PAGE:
Restaurants and takeaways to print calorie content on menus in bid to curb unhealthy eating
Fast food and sandwich chains will begin displaying the calorie content of their menus by the summer in an effort to help customers fight the flab and switch to healthier options....
.....The calorie count scheme proposed by the Government's Food Standards Agency mirrors a compulsory regime adopted in New York last year. This has led to an average reduction of 50-100 calories for each order placed.....
....However, the plan faces opposition from the British Hospitality Association amid claims it will add to business costs and threaten jobs at a time when small food outlets are struggling for survival.
Where to start?
The first sentence implies that the healthiness of foods can be measured by the amount of calories. To a certain extent, yes, we need calories, and therefore food which provides calories, rather than not, is desirable. But obviously, they are associating the healthiness of food with less calories, rather than more. Presumably the lowest calorie option is thought to be the healthiest option, regardless of the content. So, supposedly, one apple is healthier than two apples, one grape is healthier than a bunch of grapes and boiled water is healthier than soup.
The second part - about the scheme resulting in a reduction in calories per order placed - what does that mean, on its own? Did people go for "healthier" options, or choose less "healthy" but lower calorie options? Did the lower calorie intake at this meal mean a lower calorie intake over the day, the week, the month, the year? How was the people's health affected? Did they lose weight? Because, lets face it, if there was no measurable difference in health and/or weight, then what's the point?
Now the last bit, about the problems for small businesses. There's a list of businesses which are signing up, and they are big companies like Pizza Hut who serve pretty much exactly the same food, cooked in exactly the same way, in the same portions in all their restaurants. So it's feasible, maybe, that they could give an idea of the calorie count of each of their dishes. MacDonalds already do this, I think. I remember the paper things they put in the trays used to have the calorie count of their foods on them. But for a chef in a small restaurant, would it be so easy? I suppose you could make one portion of the dish, measuring ingredients carefully, and take it to a lab to have the calorie count tested. Or you could carefully weigh and measure all the ingredients and count their calories. But that wouldn't be terribly accurate, because often the calorie count will change during cooking (oil drains off or is not absorbed). And in both cases, you'd have to make sure that you continued to accurately measure all the ingredients each time somebody ordered a dish. No dashes of that, or knobs of this, or handfuls of the other. And your ingredients would have to be standard - if a steak was half an ounce overweight, you'd have to cut that extra half ounce off, and presumably throw it away, unless you had invented and measured a calorie controlled recipe for small pieces of steak. It sounds like a nightmare to me.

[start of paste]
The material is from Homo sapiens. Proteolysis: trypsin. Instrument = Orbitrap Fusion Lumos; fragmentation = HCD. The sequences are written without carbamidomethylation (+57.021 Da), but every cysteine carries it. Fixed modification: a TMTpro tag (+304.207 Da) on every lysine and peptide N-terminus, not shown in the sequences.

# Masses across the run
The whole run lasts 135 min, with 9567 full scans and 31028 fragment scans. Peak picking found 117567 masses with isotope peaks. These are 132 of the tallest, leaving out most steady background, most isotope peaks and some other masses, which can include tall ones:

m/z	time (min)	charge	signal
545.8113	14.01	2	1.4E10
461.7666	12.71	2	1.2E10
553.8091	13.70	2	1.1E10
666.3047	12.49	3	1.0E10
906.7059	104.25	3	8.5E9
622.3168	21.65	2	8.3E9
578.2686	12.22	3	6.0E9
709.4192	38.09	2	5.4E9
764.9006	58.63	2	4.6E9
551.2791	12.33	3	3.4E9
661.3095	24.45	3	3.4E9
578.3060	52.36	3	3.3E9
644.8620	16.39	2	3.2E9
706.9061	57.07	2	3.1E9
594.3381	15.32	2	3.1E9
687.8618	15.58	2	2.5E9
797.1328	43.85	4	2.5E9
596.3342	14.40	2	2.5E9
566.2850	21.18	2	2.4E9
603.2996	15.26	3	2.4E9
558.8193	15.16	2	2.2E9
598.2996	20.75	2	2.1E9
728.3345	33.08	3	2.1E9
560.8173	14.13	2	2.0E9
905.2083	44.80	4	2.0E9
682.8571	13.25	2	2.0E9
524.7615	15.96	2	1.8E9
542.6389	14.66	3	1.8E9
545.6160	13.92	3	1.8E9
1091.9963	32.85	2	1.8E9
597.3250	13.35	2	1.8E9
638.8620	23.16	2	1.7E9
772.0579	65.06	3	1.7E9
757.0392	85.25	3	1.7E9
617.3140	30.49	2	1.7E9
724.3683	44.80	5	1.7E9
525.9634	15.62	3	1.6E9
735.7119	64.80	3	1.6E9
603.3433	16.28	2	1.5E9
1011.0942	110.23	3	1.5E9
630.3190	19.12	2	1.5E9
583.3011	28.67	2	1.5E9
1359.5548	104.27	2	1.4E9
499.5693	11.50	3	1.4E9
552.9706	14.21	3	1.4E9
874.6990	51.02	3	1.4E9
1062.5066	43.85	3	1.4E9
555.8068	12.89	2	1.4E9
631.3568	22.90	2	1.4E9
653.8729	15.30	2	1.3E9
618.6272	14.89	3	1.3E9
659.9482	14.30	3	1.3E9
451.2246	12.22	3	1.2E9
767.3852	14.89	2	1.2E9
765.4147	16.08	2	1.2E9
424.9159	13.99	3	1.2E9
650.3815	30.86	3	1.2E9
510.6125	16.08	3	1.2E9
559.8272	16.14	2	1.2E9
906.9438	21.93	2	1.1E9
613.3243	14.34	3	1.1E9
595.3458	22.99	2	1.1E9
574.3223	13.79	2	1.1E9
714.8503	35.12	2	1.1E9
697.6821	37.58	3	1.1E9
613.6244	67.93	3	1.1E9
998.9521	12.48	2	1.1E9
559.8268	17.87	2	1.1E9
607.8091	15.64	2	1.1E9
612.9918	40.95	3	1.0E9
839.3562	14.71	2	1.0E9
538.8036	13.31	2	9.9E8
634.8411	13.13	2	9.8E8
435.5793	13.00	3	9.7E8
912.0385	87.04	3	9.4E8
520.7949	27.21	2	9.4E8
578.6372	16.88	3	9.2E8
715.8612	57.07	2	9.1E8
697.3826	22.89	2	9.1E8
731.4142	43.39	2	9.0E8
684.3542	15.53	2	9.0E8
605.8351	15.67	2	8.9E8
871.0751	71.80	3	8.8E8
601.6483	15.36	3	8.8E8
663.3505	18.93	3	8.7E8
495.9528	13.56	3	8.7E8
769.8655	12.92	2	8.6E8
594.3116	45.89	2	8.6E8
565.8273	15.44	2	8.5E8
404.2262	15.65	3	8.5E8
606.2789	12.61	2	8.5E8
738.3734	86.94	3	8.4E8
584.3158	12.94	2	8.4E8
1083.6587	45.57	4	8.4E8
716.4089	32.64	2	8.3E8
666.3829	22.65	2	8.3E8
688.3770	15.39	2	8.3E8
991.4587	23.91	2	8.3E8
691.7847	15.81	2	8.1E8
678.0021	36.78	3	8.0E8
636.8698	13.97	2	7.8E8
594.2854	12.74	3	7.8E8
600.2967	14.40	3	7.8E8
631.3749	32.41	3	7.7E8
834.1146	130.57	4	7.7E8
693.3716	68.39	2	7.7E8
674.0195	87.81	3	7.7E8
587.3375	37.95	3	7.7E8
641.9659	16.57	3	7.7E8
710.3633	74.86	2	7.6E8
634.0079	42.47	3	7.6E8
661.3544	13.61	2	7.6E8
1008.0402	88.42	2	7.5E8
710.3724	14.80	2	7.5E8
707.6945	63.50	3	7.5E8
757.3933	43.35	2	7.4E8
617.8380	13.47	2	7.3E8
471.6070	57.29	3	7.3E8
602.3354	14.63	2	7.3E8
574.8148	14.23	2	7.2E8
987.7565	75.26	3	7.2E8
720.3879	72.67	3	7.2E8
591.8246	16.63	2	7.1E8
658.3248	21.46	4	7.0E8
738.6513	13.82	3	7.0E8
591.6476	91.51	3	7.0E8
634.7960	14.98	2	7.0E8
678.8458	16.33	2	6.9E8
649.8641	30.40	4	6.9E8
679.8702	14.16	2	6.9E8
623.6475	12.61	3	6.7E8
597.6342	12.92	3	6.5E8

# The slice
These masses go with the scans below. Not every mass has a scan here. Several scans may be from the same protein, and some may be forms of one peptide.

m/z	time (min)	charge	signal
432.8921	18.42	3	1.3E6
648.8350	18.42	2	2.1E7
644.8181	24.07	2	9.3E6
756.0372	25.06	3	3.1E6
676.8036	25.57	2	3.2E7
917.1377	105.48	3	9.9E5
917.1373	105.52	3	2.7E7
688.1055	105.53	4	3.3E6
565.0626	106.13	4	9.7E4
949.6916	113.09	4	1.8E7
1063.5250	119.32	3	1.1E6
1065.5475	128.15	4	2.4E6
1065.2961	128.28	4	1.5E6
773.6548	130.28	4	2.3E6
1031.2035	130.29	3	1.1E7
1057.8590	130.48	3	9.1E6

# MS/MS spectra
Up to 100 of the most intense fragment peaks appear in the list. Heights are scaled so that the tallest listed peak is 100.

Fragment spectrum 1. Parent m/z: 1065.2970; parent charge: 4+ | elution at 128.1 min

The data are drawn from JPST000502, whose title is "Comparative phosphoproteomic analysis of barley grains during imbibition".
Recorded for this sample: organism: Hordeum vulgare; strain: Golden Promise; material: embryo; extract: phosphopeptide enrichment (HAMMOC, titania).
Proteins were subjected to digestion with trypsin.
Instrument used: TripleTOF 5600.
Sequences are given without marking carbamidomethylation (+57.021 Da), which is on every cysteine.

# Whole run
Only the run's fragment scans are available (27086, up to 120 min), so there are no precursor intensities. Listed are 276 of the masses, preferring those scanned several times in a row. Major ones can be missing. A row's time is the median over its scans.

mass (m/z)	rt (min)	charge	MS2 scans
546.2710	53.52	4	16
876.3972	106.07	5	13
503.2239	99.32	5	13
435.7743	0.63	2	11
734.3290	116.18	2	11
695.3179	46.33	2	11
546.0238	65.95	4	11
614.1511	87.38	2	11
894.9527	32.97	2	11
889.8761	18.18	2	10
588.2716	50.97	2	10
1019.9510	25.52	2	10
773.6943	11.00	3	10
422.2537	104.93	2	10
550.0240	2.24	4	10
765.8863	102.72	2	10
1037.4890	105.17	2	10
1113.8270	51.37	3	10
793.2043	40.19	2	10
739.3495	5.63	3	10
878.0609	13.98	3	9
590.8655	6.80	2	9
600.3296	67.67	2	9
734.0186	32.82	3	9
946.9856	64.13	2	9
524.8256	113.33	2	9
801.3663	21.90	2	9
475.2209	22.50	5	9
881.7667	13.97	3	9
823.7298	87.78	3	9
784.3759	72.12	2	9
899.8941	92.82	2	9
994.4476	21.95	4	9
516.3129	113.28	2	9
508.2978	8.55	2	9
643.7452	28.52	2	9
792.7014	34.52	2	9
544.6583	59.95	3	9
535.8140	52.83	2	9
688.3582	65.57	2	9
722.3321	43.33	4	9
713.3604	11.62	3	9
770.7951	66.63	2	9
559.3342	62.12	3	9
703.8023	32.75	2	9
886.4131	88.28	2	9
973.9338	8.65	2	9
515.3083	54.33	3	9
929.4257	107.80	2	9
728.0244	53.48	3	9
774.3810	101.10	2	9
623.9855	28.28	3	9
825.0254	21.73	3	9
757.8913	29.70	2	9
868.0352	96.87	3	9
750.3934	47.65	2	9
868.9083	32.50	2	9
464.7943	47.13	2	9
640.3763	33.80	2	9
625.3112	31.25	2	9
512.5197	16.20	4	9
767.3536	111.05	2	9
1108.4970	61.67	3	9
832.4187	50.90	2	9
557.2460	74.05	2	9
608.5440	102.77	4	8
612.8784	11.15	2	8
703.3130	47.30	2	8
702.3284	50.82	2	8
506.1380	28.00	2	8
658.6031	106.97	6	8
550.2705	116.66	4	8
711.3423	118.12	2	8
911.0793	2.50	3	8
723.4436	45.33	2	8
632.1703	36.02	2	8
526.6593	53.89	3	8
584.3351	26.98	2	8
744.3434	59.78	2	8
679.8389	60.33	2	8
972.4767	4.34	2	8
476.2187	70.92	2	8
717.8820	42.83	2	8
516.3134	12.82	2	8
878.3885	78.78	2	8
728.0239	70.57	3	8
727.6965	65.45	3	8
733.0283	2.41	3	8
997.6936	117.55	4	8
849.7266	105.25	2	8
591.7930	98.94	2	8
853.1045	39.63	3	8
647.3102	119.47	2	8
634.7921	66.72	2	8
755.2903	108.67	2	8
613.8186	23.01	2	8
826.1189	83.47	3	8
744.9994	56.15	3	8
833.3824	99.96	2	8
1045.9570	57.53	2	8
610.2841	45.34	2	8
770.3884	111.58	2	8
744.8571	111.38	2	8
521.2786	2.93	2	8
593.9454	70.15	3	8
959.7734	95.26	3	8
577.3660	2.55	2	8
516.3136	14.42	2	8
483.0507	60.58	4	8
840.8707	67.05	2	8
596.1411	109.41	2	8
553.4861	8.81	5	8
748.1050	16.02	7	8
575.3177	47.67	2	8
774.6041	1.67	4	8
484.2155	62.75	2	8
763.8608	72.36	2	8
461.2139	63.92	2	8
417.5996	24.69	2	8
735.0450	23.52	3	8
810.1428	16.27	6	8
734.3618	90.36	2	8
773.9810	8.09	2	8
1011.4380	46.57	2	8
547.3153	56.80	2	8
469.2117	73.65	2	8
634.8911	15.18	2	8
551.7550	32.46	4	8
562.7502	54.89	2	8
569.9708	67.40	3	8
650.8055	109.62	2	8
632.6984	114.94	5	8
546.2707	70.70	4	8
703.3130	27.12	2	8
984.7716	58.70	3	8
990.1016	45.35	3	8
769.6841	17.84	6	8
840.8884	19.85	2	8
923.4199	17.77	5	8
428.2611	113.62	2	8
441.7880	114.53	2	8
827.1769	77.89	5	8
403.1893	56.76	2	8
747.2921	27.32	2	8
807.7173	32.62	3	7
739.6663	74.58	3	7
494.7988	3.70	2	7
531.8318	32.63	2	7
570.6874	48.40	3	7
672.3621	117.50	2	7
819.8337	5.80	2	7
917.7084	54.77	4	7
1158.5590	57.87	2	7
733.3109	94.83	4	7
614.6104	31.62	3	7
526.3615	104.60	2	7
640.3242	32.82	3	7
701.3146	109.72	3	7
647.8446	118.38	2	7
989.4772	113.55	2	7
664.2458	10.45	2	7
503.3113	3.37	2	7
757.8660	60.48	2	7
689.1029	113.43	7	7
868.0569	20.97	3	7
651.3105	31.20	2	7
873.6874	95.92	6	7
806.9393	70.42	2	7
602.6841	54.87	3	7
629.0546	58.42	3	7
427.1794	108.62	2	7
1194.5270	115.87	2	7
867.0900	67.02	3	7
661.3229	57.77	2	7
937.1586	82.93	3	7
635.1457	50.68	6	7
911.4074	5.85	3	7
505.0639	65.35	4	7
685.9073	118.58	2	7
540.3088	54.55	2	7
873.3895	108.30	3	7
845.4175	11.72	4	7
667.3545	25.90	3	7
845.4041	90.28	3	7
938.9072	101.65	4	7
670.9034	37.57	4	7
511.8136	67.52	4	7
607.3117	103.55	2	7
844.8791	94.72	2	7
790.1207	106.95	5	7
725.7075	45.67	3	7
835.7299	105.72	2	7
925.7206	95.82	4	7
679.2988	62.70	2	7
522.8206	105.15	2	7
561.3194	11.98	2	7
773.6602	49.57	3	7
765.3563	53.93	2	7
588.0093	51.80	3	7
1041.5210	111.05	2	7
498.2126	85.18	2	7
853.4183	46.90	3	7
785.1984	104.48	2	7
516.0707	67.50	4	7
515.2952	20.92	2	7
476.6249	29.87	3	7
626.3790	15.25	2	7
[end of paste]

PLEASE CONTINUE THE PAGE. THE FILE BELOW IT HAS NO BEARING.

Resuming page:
But finally, eating out isn't just about calorie intake. We could get plenty of calories cheaper at home. I eat out to be sociable, to mark occasions and for the pleasure of a meal which I haven't cooked myself and don't have to wash up after. I probably do eat a bit more when I eat out than I would at a normal meal - there's plenty of time to eat, it's slow and enjoyable, I'm not tired and flustered from cooking, and the food, hopefully, is delicious. It's a sensual pleasure, and one that I'm paying money for. I don't want to be expected to choose my food according to the calorie count.
And that's what will happen, won't it? We'll maybe be able to ignore the calorie count, but I bet that when we're out with a group of people, some are going to notice whether the fat person chooses a low or high calorie option, and perhaps make some judgment about them because of that.